The main part of the Lower Lias outcrop comprises the low-lying clay lands of the vales of Ilchester and Sparkford. These are bounded to the north by the strong north-west-facing escarpment formed by the basal Blue Lias and White Lias limestones, and to the south by the higher ground formed by the Upper Lias sands and the Inferior Oolite. The east-west ridge of Camel Hill, Sparkford, is due to a faulted upfold of Penarth Group to Blue Lias strata. There has been a tendency in this area to limit the term Blue Lias to the flaggy limestone of the Pre-planorbis Beds and the planorbis Zone, which were much used in the past for building, paving and monumental stone. Evidence from the adjacent Sparkford railway cutting and elsewhere shows, however, that the strata with numerous limestone beds extend much higher. The lower flaggy limestones can still be seen in quarries on Camel Hill. The remainder of the Lower Lias succession is rarely exposed, but a study of scattered temporary exposures over the years has shown that the ammonite succession is probably more or less complete. The obtusum Zone at Marston Magna is notable for its richly fossiliferous nodules packed with Promicroceras marstonense and other ammonites. The limestone was formerly cut and polished under the name of ‘Marston Marble’. The ibex Zone, no more than 2 to 3 m or so thick, at the top of the relatively pale coloured ‘Belemnitiferous Marls’, probably represents a condensed deposit, as on the Dorset coast.
Central Somerset Basin
This area is flanked on the south by the White Lias–basal Blue Lias limestone scarp known as the Polden Hills and on the north by the Mendip Hills. The centre of the basin contains the thickest known Lower Lias sequence in the region. Much of the area is covered by alluvial deposits of the Somerset Levels, but the beds up to the middle of the semicostatum Zone are magnificently exposed in the west Somerset coast sections between Blue Anchor and Hinkley Point. The remainder of the sequence is known in detail from the Burton Row Borehole at Brent Knoll.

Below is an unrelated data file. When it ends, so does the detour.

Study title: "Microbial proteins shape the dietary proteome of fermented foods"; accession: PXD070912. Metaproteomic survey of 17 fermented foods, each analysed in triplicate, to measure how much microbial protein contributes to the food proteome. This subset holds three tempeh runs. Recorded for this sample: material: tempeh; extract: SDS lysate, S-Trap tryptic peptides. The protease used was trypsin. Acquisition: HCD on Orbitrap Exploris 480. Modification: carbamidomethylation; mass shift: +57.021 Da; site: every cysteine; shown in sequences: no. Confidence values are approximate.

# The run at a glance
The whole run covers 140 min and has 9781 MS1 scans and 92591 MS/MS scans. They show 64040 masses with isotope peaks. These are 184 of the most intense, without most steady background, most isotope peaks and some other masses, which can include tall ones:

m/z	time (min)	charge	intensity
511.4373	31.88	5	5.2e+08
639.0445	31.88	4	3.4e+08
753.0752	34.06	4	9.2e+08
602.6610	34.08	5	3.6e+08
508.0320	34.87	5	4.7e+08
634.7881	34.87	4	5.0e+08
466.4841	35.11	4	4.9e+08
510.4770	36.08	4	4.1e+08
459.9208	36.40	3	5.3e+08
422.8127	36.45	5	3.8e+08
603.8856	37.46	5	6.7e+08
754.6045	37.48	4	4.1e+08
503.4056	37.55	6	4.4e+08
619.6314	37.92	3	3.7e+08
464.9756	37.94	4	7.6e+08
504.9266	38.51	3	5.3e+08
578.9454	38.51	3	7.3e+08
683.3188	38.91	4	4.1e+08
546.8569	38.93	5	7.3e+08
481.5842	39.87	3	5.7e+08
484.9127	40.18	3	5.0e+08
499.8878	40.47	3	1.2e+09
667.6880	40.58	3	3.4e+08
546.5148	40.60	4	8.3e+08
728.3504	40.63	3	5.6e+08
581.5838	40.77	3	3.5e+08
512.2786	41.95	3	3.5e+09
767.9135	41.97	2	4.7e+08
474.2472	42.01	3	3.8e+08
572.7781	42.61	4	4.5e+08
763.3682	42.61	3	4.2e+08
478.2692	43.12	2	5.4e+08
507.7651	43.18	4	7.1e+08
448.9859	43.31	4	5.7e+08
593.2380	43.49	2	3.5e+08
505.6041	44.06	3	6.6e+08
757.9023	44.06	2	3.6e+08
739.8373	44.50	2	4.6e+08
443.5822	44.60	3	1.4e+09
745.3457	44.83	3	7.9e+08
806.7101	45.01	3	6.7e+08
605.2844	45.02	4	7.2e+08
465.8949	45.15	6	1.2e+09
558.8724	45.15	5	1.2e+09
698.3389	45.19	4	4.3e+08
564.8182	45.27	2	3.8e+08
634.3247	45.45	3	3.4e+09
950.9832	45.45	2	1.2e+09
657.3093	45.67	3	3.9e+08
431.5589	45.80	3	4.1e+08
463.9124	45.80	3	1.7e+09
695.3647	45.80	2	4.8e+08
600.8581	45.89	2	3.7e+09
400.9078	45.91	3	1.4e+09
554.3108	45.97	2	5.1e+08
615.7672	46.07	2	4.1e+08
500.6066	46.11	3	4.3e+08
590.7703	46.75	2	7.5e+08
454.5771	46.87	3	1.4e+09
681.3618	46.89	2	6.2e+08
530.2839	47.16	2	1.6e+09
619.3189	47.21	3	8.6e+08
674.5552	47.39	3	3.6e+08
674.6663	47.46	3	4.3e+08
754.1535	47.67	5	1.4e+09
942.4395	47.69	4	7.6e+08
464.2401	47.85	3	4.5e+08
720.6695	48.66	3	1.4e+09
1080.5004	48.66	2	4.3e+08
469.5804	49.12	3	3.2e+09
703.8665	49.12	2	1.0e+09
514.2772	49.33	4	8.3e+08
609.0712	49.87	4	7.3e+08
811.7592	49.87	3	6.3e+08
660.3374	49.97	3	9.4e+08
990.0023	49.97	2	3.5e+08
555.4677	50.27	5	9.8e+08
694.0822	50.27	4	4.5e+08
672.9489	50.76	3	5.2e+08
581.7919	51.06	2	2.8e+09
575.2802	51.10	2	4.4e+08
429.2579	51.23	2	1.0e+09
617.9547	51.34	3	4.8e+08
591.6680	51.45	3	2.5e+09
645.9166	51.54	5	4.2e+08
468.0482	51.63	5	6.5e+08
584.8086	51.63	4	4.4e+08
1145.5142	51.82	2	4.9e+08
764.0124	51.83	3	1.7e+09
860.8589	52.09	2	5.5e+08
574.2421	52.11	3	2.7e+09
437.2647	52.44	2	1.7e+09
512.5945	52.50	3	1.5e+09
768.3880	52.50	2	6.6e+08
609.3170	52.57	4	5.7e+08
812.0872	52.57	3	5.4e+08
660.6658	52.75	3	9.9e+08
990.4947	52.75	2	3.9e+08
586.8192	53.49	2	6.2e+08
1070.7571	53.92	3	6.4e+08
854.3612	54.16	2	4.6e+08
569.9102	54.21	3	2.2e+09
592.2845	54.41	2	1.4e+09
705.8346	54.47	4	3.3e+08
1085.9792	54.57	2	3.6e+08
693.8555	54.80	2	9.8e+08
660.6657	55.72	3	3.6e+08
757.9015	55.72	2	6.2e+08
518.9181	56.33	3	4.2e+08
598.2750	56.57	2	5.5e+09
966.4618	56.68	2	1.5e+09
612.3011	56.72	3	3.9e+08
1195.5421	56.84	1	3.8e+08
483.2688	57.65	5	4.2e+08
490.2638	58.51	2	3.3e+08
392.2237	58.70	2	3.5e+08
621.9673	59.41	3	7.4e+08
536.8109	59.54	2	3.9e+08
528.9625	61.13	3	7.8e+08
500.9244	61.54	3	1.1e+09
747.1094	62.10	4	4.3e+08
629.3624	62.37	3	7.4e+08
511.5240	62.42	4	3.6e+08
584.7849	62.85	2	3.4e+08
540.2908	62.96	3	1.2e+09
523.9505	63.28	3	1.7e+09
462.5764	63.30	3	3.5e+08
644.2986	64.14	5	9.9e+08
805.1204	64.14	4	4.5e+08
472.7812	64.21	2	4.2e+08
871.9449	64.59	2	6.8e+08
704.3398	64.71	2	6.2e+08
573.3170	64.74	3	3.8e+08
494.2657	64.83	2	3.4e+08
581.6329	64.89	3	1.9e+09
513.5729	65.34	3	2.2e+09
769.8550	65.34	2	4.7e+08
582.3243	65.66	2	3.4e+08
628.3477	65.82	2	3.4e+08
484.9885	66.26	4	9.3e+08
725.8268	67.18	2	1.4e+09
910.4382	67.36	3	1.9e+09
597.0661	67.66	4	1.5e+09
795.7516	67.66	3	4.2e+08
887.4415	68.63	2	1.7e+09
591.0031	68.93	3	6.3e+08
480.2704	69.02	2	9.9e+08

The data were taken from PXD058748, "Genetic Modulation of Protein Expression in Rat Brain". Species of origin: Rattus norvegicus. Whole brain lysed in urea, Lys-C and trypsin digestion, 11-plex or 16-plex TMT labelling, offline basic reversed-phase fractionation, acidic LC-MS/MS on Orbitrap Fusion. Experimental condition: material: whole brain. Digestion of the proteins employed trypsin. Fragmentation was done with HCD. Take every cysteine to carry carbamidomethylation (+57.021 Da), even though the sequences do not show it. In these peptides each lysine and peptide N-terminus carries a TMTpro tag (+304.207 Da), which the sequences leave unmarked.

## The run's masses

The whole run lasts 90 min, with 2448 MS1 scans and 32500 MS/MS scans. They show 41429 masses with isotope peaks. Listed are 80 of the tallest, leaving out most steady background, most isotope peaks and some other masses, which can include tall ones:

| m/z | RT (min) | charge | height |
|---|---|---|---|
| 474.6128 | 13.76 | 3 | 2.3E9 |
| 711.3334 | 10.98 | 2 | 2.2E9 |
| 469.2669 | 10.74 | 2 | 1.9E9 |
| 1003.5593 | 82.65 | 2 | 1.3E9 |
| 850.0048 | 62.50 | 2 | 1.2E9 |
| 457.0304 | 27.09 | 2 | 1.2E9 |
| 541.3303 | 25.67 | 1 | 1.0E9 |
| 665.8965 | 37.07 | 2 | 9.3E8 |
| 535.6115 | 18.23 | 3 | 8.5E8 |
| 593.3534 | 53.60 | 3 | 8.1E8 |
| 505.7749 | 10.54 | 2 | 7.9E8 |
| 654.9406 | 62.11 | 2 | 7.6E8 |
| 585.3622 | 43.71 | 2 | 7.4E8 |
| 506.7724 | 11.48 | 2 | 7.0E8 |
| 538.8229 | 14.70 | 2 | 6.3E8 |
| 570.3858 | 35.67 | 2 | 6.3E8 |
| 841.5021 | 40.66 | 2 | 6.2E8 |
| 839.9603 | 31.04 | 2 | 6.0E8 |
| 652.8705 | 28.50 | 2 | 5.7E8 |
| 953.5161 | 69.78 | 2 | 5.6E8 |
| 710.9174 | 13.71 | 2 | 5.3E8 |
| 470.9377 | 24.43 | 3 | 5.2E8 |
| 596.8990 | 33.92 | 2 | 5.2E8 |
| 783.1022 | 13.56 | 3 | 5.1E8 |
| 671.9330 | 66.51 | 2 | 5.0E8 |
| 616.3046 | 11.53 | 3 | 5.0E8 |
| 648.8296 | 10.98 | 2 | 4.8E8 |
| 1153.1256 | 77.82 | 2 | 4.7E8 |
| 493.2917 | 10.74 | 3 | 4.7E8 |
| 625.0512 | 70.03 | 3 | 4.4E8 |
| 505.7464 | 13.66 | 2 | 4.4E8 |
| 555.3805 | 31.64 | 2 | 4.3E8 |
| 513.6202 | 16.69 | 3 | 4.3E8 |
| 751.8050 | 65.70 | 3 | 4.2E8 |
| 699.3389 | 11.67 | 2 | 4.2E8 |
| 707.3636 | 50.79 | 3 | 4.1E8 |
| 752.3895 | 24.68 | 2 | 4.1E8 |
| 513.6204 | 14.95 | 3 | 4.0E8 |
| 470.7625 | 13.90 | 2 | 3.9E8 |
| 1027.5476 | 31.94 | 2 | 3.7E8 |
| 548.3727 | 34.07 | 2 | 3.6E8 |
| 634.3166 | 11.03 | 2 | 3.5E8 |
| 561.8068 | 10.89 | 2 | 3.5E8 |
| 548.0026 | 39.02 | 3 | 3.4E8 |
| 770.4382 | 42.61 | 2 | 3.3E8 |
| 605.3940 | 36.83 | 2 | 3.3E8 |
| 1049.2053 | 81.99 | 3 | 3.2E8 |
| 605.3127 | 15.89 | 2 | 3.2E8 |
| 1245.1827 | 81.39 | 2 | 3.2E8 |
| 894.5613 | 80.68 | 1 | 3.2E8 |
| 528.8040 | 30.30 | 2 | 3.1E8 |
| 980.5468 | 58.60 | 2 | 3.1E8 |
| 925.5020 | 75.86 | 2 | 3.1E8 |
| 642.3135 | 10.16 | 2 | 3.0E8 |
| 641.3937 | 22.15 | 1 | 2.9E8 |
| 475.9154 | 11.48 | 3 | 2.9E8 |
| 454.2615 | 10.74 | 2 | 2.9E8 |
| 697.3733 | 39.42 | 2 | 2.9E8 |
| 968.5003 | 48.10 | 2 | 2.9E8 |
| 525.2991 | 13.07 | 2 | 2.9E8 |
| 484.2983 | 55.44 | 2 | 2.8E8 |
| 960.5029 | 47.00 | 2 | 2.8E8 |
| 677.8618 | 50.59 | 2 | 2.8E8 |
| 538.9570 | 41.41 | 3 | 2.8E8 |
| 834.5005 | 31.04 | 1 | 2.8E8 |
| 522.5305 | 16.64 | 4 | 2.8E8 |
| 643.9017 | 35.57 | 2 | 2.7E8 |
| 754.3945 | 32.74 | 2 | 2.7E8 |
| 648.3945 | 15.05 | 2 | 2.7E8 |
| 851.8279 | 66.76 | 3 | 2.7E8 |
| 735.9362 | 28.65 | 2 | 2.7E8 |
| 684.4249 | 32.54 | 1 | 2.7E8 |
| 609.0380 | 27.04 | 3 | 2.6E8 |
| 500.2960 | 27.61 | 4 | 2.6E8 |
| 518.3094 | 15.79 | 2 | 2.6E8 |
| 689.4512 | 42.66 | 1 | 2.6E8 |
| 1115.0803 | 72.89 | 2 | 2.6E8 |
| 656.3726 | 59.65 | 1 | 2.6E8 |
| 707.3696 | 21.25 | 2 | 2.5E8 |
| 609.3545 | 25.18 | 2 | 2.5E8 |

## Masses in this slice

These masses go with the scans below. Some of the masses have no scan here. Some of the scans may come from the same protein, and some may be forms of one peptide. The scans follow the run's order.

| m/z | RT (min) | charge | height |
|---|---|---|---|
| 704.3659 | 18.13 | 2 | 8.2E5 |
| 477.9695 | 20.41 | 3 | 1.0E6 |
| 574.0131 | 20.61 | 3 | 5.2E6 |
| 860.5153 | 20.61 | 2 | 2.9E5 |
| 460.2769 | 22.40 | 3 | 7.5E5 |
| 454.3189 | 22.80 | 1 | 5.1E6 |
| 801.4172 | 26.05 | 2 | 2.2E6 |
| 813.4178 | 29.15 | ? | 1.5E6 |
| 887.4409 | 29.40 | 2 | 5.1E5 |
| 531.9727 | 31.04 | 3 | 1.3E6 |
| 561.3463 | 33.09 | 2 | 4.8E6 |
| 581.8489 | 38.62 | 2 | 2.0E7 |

The Lower Lias succession can be matched, almost bed-by-bed, throughout the coastal outcrops and with the Brent Knoll succession, a total distance of more than 30 km. The thickness of the strata remains remarkably constant, thinning only in the Blue Ben area, close to the Quantocks, which is believed to have formed a landmass in Lias times. There are, however, no littoral deposits preserved here.
Five divisions in the Lower Lias have been mapped in the coastal area (P948996, col. 2) using distinctive limestone marker beds. The limestones in the Blue Lias are most abundant in Divisions 1 and 3. Division 2 is mainly shale and mudstone, and approximately corresponds to similar strata recognised in the Bristol area and South Wales. At the base of the Lias, paper shales, nearly 2 m thick in the Watchet area, were formerly classified as ‘Watchet Beds’, but are now included on lithological grounds with the overlying beds. Inland exposures in the Lower Lias are mainly flaggy limestones in the lower part of the Blue Lias (Division 1 of the coast). These were much quarried in former times along the Polden Hills, between Dunball and Keinton Mandeville. Westwards from Brent Knoll, even greater thicknesses of Lower Lias are present beneath the floor of the Bristol Channel than were proved in the Burton Row Borehole.